Steaming Through the Rockies
by Pat Farrell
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This years Western National Steam Car Tour was a 427 mile hub tour held at the Stanley Hotel in Estes Park, Colorado June 8th-12th. The Stanley Hotel was first opened in 1909 with 88 rooms by F.O.Stanley, who was one of the famous twins of the Stanley Steamer automobile. The Hotel is a National Historic Site and is well preserved. Fifteen Stanley Steamers were assembled on the front lawn for a group photo and they arrived from all parts of North America to attend this event. A few even steamed their cars all the way to the meet. Ron and Roxanne Parola steamed their 1922 Stanley model 740 from Geyserville, California, 1,400 miles to Estes park to attend the meet.
My wife Merrily and I arrived on Sunday at Con Fletchers home to visit his fine display of antique cars. Con needed help in getting his mountain wagon ready for the tour so we pitched in and stayed up until 1:30 A.M. swaging tubes in his boiler so that he would be ready. Loren Burch and Al Martin were there too, trying to get the water pumps up to performance. Monday we all left for Estes Park for the first leg of the tour. It was like unwrapping presents on Christmas morning watching all of the pretty Stanleys being rolled out of their trailers at the Stanley Hotel. Each one was different and exciting.
As we drove up and down the mountains Tuesday, it was a primer for what was ahead of us for the rest of the week. There are no level roads with in 40 miles of Estes Park and for the first time in 13 years that we have had our steamer, we finally got to check out our vintage inclinometer for road grades. Eleven percent and higher, the scale showed. Some of the steeper grades lasted for more than 12 miles and it soon became apparent to the operator that proper water management was most important, especially since water was so scarce along the remote wilderness roads. Due to the usual 10,000 feet elevation, many Stanleys were running rich and had to thin their kerosene with gasoline to achieve complete burning of their fuel.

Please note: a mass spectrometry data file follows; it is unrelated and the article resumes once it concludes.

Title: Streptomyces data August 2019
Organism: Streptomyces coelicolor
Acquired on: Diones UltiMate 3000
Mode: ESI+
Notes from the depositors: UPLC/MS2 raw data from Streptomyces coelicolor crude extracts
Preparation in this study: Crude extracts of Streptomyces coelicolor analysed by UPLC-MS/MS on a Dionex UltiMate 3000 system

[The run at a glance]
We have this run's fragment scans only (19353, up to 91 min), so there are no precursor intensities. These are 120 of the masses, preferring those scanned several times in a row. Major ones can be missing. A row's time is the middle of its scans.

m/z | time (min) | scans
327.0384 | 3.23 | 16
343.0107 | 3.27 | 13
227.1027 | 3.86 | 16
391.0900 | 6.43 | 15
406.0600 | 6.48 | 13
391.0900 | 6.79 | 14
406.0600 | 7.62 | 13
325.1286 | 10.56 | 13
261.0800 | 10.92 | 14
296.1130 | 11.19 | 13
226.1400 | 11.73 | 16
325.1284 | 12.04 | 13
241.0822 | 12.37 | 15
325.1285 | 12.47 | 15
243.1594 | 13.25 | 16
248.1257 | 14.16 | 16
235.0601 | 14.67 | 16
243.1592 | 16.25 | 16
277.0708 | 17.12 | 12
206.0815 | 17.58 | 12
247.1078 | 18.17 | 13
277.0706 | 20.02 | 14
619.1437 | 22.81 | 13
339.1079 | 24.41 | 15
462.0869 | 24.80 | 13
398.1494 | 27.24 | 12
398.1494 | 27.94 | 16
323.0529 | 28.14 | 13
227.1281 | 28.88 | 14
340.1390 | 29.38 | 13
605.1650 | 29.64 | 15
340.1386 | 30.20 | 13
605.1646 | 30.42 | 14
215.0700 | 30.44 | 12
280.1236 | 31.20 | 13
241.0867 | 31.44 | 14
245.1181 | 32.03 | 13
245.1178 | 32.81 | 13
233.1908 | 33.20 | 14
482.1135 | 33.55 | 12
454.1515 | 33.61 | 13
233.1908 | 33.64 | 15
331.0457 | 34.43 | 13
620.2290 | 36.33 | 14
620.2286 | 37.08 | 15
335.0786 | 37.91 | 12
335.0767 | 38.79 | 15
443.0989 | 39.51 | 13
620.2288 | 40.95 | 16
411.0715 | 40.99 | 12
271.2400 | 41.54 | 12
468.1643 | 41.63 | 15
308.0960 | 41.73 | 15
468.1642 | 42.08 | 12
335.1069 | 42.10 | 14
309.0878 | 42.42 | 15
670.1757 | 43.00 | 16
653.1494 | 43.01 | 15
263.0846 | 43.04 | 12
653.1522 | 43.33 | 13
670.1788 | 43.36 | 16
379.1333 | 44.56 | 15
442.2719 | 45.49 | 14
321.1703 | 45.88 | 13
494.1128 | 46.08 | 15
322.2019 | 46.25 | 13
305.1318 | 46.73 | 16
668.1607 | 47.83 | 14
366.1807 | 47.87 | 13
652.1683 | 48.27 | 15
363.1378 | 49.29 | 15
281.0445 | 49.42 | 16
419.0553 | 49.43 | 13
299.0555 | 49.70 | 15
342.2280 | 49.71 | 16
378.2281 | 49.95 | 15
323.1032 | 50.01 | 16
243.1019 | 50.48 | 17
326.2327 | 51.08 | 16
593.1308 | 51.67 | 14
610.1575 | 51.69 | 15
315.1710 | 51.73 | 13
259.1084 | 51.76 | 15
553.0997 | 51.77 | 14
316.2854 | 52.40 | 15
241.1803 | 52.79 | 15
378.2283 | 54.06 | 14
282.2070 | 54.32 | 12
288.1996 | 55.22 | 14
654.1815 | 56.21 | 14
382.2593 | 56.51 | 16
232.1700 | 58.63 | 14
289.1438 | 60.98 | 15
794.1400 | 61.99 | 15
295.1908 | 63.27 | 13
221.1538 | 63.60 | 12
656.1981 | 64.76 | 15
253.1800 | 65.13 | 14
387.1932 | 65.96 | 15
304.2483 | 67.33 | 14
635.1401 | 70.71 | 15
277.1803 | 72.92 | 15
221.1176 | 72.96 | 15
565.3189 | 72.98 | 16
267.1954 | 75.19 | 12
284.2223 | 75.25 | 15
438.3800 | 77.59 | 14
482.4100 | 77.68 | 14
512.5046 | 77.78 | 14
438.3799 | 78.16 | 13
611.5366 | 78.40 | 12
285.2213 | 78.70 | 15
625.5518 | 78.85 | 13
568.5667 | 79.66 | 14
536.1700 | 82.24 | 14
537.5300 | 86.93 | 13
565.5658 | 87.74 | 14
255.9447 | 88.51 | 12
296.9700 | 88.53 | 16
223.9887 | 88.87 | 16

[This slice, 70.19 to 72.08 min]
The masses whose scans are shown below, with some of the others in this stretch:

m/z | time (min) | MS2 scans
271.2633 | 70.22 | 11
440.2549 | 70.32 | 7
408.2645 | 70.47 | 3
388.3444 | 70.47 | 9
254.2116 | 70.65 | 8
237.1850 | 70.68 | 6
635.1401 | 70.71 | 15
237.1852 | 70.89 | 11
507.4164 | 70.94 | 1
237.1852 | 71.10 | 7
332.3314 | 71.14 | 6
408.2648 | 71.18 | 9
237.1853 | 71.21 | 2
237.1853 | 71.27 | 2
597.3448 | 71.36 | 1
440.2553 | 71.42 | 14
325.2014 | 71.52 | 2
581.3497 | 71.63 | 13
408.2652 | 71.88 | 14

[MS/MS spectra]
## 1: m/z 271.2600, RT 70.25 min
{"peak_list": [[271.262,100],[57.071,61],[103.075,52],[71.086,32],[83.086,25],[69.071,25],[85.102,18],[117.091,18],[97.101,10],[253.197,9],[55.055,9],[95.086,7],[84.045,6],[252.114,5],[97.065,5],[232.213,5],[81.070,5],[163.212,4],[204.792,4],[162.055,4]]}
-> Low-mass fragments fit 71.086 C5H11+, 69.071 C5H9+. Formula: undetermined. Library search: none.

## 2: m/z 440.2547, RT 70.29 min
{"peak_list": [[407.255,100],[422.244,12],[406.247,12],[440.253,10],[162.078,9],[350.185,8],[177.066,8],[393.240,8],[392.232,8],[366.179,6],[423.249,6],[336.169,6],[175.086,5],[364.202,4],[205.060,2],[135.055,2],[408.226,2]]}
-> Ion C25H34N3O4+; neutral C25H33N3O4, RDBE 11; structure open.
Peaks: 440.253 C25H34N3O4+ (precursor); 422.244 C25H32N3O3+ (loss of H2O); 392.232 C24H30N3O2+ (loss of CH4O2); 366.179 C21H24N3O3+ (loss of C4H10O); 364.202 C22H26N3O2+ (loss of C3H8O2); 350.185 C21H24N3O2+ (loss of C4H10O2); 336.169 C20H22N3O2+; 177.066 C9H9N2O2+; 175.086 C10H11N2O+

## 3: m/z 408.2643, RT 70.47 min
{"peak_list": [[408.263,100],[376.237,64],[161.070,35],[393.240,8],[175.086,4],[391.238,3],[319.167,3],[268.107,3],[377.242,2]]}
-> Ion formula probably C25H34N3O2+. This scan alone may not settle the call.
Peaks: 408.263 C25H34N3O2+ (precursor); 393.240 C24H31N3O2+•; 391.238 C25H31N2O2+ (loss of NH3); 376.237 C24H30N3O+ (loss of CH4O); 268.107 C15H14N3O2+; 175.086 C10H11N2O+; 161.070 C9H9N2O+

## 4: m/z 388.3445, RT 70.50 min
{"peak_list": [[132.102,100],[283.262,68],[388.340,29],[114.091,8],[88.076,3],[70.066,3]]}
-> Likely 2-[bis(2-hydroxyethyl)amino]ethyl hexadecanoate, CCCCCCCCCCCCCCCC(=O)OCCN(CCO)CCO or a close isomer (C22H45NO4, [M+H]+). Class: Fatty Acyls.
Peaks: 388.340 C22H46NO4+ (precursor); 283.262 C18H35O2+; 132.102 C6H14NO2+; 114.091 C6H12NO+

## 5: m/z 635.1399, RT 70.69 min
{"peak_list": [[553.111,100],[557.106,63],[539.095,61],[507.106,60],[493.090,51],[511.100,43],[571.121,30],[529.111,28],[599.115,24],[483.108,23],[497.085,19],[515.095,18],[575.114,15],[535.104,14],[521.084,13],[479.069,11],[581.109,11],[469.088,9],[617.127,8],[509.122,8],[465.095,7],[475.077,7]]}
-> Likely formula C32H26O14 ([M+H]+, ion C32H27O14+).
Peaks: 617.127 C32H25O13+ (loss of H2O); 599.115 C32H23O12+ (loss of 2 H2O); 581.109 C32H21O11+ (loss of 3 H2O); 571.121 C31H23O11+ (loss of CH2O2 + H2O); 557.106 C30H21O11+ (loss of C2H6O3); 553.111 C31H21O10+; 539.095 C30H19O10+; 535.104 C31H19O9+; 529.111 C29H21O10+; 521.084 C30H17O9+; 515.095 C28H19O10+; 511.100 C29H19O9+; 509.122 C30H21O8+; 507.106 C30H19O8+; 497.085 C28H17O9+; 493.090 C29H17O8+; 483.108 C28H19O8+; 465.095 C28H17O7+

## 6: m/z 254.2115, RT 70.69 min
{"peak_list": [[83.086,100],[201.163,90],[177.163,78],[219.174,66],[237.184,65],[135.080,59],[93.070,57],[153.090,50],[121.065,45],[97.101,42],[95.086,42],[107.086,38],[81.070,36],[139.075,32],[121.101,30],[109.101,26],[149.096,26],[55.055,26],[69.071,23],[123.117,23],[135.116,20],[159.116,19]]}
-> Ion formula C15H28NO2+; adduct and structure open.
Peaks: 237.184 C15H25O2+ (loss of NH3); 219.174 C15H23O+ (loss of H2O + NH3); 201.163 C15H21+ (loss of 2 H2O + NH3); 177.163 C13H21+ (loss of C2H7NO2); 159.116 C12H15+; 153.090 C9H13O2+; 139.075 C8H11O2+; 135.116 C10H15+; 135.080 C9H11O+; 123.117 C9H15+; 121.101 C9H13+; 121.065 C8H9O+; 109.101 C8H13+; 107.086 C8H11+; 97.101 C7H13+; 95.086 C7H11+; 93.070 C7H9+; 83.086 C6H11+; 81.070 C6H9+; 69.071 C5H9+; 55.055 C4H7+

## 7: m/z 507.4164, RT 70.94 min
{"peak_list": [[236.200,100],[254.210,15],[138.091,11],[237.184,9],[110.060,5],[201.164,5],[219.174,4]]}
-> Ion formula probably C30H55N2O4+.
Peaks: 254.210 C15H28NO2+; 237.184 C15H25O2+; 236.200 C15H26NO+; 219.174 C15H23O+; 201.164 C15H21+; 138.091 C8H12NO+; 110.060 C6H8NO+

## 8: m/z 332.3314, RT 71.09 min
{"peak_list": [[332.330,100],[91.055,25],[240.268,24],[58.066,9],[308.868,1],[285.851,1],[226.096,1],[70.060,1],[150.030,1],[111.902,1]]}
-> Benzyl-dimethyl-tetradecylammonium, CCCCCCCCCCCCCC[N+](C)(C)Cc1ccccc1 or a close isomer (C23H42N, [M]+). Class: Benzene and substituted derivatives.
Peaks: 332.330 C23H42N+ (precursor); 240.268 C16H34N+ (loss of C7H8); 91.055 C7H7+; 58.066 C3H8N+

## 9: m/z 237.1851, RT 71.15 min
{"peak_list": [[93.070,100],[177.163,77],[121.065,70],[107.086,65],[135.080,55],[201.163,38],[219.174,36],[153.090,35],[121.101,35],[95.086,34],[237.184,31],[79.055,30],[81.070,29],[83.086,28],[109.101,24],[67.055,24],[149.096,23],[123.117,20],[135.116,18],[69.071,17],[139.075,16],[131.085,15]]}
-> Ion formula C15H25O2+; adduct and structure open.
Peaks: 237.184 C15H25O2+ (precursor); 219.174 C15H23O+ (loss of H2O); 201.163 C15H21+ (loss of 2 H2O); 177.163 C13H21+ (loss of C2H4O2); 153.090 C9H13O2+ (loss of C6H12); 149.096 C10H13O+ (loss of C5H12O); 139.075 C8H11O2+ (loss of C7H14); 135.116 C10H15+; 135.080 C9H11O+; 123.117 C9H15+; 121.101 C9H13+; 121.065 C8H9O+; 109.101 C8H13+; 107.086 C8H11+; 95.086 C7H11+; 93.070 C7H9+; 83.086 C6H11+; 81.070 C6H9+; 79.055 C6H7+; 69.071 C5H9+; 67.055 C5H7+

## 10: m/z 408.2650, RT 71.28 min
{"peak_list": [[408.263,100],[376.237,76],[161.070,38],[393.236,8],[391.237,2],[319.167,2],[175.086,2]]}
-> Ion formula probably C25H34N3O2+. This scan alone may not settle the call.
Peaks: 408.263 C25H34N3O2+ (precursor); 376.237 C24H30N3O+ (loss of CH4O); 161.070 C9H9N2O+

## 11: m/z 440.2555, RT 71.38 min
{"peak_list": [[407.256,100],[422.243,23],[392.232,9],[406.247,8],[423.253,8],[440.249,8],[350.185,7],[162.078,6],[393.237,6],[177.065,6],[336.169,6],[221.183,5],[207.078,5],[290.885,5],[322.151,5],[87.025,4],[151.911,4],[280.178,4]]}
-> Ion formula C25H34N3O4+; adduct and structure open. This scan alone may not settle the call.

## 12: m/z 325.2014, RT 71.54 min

Wednesdays tour retraced the old roads that the original mountain wagons traveled. As we passed the original watering trough that they siphoned from and the railroad station that they picked up their passengers from, we felt that we were reliving the past. Visiting an art castings foundry, was educational and interesting too. By this day, our swaging tool and hammer had worked on three different boilers. That evening, a herd of 15 healthy elk grazed grass along side of our 14 Stanley roadster.
Thursdays tour took us over the Trail Ridge Road. (highest continuous mountain road in the U.S.) We knew that we were in for an adventure when we had to wait for the snow plow to clear the road ahead of us. Our designated water stops were often frozen over and at 12,200 feet elevation we found ourselves in a blizzard. 45 mile an hour winds were blowing hail and snow sideways through our Stanley, and about a two inch deep snow drift was moving across the road at the same speed. We found that after filling up with water at the top, the 25 mile down hill was tougher on the brakes. Using reverse for braking, our engine overheated and was burning the steam cylinder oil leaving a blue cloud behind us. The Hotels hot tub was well used that night by us frozen adventurers.
Friday arrived in time to see Cons15 mountain wagon making
its first full days tour. Today he learned that ginger was a good boiler fix
for leaky tubes. Al Martin learned how to fix a broken perch pole with a hose and hose
clamps. It had been 15 years since Bob Ingerwersen had been back to Estes Park and he
learned not only about the new population growth, but from the motorcycle policeman,
" not to try to wave him by in a no passing zone." Only non moving vehicles
are allowed to be passed in those areas. Sue Davis calculated not miles to the gallon
but fire extinguishers to the mile with the museums 1910 model 70 this day. Alma Hix
said it best when you have these nasty delays. "This is a Stanley moment". Our
thanks go to out to all, who made this tour possible. Truly an adventure!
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